Abraham Lincoln’s Agricultural Legacy
We still hear about historical significance of Abraham Lincoln two centuries later. From 1861 until his assassination in 1865, he served as President of the United States. He was a man who was ahead of his time, humble and ambitious.
Lincoln’s effect on agriculture and farming is still felt today, in addition to his strong values, ageless speech, and steadfast leadership. It’s no exaggeration to say that as a farmer’s kid who grew up on a 30-acre farm in Central Kentucky, he has a strong foundation in pioneer farming and rural living. Abraham Lincoln was hired to conduct basic agricultural work at some point throughout his life.
What Did Abraham Lincoln Do for Agriculture and Farming?
It all began in 1859, when Abraham Lincoln gave a speech to the Wisconsin State Agricultural Society at their annual fair, which was the only occasion he ever spoke about agriculture in depth. He began by praising the power of agricultural fairs to bring people together. The fair’s main purpose, however, was to aid in the improvement of agriculture.
Lincoln appointed Isaac Newton as the first Commissioner of Agriculture for the United States Department of Agriculture in 1862. The foundations of contemporary industry were built in this part. Because of his creative agricultural and farm management skills, Newton was selected to this position. As a result, during this time period, the initial steps toward today’s creative agricultural practices were taken.
In 1862, Lincoln signed the Homestead Act into law. The legislation provided every American or future citizen over the age of 21 who was the head of a family 160 acres of public land. The title to the property was issued after the settler had resided on the land for five years and made improvements. By residing on the claim for six months, improving the property, and paying $1.25 per acre, the settler might gain title.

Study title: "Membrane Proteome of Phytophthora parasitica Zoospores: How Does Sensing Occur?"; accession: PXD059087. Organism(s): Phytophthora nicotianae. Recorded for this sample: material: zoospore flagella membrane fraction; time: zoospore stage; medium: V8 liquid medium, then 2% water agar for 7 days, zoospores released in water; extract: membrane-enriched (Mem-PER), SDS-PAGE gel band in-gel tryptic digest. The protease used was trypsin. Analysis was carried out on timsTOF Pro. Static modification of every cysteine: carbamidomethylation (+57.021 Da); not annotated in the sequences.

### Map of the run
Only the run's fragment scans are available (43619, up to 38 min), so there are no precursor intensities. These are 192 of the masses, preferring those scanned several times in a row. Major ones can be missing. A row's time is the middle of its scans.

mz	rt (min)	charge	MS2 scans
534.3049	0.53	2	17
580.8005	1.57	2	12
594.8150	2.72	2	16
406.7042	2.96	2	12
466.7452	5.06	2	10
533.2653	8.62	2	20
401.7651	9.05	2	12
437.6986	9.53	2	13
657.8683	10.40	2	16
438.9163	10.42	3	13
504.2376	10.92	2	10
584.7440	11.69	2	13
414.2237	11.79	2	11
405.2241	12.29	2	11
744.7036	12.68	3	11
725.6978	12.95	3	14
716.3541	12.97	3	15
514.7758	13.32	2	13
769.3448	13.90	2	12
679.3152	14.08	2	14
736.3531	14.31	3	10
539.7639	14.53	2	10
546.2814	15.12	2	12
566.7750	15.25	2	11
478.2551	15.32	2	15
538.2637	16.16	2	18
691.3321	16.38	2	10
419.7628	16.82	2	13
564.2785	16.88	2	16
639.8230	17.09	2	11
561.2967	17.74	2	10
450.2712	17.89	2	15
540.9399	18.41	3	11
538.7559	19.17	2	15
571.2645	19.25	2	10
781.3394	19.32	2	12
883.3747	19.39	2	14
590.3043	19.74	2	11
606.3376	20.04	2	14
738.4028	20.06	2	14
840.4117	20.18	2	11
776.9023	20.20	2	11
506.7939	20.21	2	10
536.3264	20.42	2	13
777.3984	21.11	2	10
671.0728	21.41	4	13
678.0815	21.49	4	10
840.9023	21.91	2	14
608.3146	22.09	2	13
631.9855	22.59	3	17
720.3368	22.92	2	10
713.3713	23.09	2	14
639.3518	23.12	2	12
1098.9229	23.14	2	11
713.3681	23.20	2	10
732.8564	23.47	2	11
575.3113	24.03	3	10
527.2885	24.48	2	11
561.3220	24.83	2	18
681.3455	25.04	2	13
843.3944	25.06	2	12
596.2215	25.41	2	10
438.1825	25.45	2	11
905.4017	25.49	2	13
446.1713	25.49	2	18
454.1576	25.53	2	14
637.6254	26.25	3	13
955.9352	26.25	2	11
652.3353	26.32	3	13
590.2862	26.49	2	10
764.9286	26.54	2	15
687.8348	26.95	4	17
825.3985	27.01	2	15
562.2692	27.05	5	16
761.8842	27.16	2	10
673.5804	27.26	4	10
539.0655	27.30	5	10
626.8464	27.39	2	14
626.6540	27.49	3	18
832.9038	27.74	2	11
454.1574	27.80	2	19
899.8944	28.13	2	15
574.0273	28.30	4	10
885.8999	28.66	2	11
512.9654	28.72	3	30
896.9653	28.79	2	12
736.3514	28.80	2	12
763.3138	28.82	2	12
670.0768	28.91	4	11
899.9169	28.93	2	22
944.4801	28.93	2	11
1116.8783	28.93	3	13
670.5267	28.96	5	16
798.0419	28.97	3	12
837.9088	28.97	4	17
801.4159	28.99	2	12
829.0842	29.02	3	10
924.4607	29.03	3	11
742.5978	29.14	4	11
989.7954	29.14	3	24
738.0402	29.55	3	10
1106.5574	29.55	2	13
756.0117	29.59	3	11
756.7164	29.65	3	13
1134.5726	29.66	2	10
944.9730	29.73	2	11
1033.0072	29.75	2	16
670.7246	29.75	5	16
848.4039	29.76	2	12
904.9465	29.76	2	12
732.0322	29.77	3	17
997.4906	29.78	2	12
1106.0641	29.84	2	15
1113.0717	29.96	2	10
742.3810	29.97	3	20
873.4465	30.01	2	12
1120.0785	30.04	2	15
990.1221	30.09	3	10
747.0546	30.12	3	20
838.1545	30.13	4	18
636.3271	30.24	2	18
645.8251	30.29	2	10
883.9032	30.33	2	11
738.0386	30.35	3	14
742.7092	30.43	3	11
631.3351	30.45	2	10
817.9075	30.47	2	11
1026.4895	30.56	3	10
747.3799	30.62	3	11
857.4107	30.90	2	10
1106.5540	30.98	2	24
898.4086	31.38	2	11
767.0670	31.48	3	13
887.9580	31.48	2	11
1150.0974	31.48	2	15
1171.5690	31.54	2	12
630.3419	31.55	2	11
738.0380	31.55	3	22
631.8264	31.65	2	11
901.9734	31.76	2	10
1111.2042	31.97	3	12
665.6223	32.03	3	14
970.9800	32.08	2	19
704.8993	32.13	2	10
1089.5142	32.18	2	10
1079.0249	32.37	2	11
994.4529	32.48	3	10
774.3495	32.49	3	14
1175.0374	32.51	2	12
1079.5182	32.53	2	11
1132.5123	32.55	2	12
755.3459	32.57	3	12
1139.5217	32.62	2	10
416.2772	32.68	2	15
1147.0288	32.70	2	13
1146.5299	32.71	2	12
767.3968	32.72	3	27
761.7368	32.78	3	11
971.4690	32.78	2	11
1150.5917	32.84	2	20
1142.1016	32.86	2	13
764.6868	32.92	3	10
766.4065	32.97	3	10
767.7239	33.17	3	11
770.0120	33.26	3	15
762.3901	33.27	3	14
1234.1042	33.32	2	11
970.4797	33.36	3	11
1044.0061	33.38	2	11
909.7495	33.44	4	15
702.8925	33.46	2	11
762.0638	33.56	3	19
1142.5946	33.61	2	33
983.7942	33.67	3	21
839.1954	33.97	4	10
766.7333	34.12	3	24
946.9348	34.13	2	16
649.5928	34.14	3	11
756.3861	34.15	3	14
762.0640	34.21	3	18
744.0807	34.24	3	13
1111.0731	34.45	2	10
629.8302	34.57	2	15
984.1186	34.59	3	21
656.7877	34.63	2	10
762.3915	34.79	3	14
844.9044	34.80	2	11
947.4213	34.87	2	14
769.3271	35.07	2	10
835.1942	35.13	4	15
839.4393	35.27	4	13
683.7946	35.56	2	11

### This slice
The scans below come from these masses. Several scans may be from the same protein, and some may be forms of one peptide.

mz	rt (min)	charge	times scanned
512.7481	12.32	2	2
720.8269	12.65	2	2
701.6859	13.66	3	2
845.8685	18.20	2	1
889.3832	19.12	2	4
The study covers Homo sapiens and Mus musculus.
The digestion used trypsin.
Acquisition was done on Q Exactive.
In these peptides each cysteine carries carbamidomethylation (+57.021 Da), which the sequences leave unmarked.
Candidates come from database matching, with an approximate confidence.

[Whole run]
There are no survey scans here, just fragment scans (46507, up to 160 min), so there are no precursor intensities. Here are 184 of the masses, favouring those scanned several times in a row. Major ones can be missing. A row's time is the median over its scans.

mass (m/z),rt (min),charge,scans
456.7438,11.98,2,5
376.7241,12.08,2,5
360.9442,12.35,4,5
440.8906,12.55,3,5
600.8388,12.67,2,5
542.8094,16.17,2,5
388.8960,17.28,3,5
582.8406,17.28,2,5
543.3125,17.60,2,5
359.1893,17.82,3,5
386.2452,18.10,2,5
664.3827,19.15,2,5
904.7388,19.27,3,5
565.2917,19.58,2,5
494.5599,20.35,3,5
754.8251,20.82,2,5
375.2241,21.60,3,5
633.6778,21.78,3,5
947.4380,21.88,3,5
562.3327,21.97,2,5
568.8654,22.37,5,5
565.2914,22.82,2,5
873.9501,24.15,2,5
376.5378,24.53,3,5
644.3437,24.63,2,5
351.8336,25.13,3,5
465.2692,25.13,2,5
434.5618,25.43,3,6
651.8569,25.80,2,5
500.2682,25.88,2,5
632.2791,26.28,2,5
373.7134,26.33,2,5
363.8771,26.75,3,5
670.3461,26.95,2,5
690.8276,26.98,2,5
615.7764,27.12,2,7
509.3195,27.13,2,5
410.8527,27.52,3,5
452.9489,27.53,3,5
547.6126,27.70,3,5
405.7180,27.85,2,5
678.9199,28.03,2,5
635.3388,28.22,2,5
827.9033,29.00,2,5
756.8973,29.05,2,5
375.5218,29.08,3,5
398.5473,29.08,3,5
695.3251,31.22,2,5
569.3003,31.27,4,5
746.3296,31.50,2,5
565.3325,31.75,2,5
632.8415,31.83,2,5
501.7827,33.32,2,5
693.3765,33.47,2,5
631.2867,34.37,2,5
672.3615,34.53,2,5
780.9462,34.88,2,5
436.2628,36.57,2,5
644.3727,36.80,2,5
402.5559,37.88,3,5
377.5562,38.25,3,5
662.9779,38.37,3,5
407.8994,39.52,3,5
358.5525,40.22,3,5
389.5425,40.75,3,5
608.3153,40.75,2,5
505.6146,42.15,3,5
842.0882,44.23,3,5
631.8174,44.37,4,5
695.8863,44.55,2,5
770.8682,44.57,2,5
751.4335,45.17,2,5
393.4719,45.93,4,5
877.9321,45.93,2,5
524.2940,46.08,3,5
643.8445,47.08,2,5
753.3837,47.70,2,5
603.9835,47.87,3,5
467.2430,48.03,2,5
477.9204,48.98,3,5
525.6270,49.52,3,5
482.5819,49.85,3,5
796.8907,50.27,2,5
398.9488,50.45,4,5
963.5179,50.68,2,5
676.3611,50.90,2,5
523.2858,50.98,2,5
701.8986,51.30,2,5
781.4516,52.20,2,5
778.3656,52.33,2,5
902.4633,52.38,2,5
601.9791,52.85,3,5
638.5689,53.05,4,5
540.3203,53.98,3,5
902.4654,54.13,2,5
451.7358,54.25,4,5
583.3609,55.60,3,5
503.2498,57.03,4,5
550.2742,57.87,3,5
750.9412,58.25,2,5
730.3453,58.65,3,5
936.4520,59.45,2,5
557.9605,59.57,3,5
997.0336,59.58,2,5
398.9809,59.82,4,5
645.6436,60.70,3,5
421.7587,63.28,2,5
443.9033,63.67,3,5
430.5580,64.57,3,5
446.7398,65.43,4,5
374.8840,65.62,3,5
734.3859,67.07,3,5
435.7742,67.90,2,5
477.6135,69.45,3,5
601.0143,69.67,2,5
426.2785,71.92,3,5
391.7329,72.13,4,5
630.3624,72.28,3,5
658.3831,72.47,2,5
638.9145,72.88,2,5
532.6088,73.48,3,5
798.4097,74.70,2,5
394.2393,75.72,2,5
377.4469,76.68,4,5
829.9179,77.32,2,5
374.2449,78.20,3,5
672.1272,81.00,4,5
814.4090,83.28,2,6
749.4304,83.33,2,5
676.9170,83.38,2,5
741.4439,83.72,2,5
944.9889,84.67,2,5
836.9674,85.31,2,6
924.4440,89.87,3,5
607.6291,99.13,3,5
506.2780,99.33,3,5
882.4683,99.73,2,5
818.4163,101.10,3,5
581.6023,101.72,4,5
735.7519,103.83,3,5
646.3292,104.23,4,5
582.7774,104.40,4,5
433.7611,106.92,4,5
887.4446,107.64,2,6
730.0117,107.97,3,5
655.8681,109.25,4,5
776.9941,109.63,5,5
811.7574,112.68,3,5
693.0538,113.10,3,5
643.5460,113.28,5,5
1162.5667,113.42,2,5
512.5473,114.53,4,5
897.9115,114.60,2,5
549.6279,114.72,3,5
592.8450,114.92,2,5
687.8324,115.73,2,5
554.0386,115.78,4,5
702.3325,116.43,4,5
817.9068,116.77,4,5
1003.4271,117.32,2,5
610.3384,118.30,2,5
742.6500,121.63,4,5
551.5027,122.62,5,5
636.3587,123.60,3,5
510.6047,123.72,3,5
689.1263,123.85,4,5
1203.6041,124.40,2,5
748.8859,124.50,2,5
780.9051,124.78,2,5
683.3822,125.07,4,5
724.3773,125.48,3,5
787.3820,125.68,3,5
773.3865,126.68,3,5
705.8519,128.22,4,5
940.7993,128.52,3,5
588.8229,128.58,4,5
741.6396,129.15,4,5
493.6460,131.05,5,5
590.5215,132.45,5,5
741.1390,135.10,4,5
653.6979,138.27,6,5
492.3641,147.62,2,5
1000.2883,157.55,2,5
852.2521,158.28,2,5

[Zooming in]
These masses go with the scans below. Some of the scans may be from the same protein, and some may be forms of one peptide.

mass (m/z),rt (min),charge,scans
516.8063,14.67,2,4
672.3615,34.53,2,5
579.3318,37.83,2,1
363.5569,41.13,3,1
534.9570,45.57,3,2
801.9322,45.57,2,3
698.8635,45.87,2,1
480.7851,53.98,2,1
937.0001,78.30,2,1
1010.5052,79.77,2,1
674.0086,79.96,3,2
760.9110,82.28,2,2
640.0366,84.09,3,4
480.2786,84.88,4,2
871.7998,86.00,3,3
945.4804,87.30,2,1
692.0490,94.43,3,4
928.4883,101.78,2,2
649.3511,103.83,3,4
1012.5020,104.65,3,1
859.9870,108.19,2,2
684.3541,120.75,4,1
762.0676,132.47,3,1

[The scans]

On July 2, 1862, the Morrill Property Grant College Act became law, offering public land to the states for agricultural and mechanical arts institutions. Every state complied with the act’s criteria and established one or more of these groups.
Abraham Lincoln’s Quote on Farming and Agriculture
“Every blade of grass is a study; and to produce two, where there was but one, is both a profit fence, draining, droughts, and irrigation – plowing, hoeing, and harrowing – reaping, mowing, and threshing – saving crops, pests of crops, diseases of crops, and what will prevent or cure them – implements, utensils, and machines, their relative merits and how to improve them – hogs, horses, and cattle – sheep, goats, and poultry – trees, shrubs, fruits, plants, and flowers – the thousand things of which these are specimens – each a world of study within itself.”
– Abraham Lincoln
The Bottom Line is…
Abraham Lincoln was a major proponent of studying farming and agricultural life since he grew up on a farm. Abraham Lincoln’s discoveries and contributions to farming and agriculture were revolutionary, despite the fact that the challenge throughout his administration was to defend the union.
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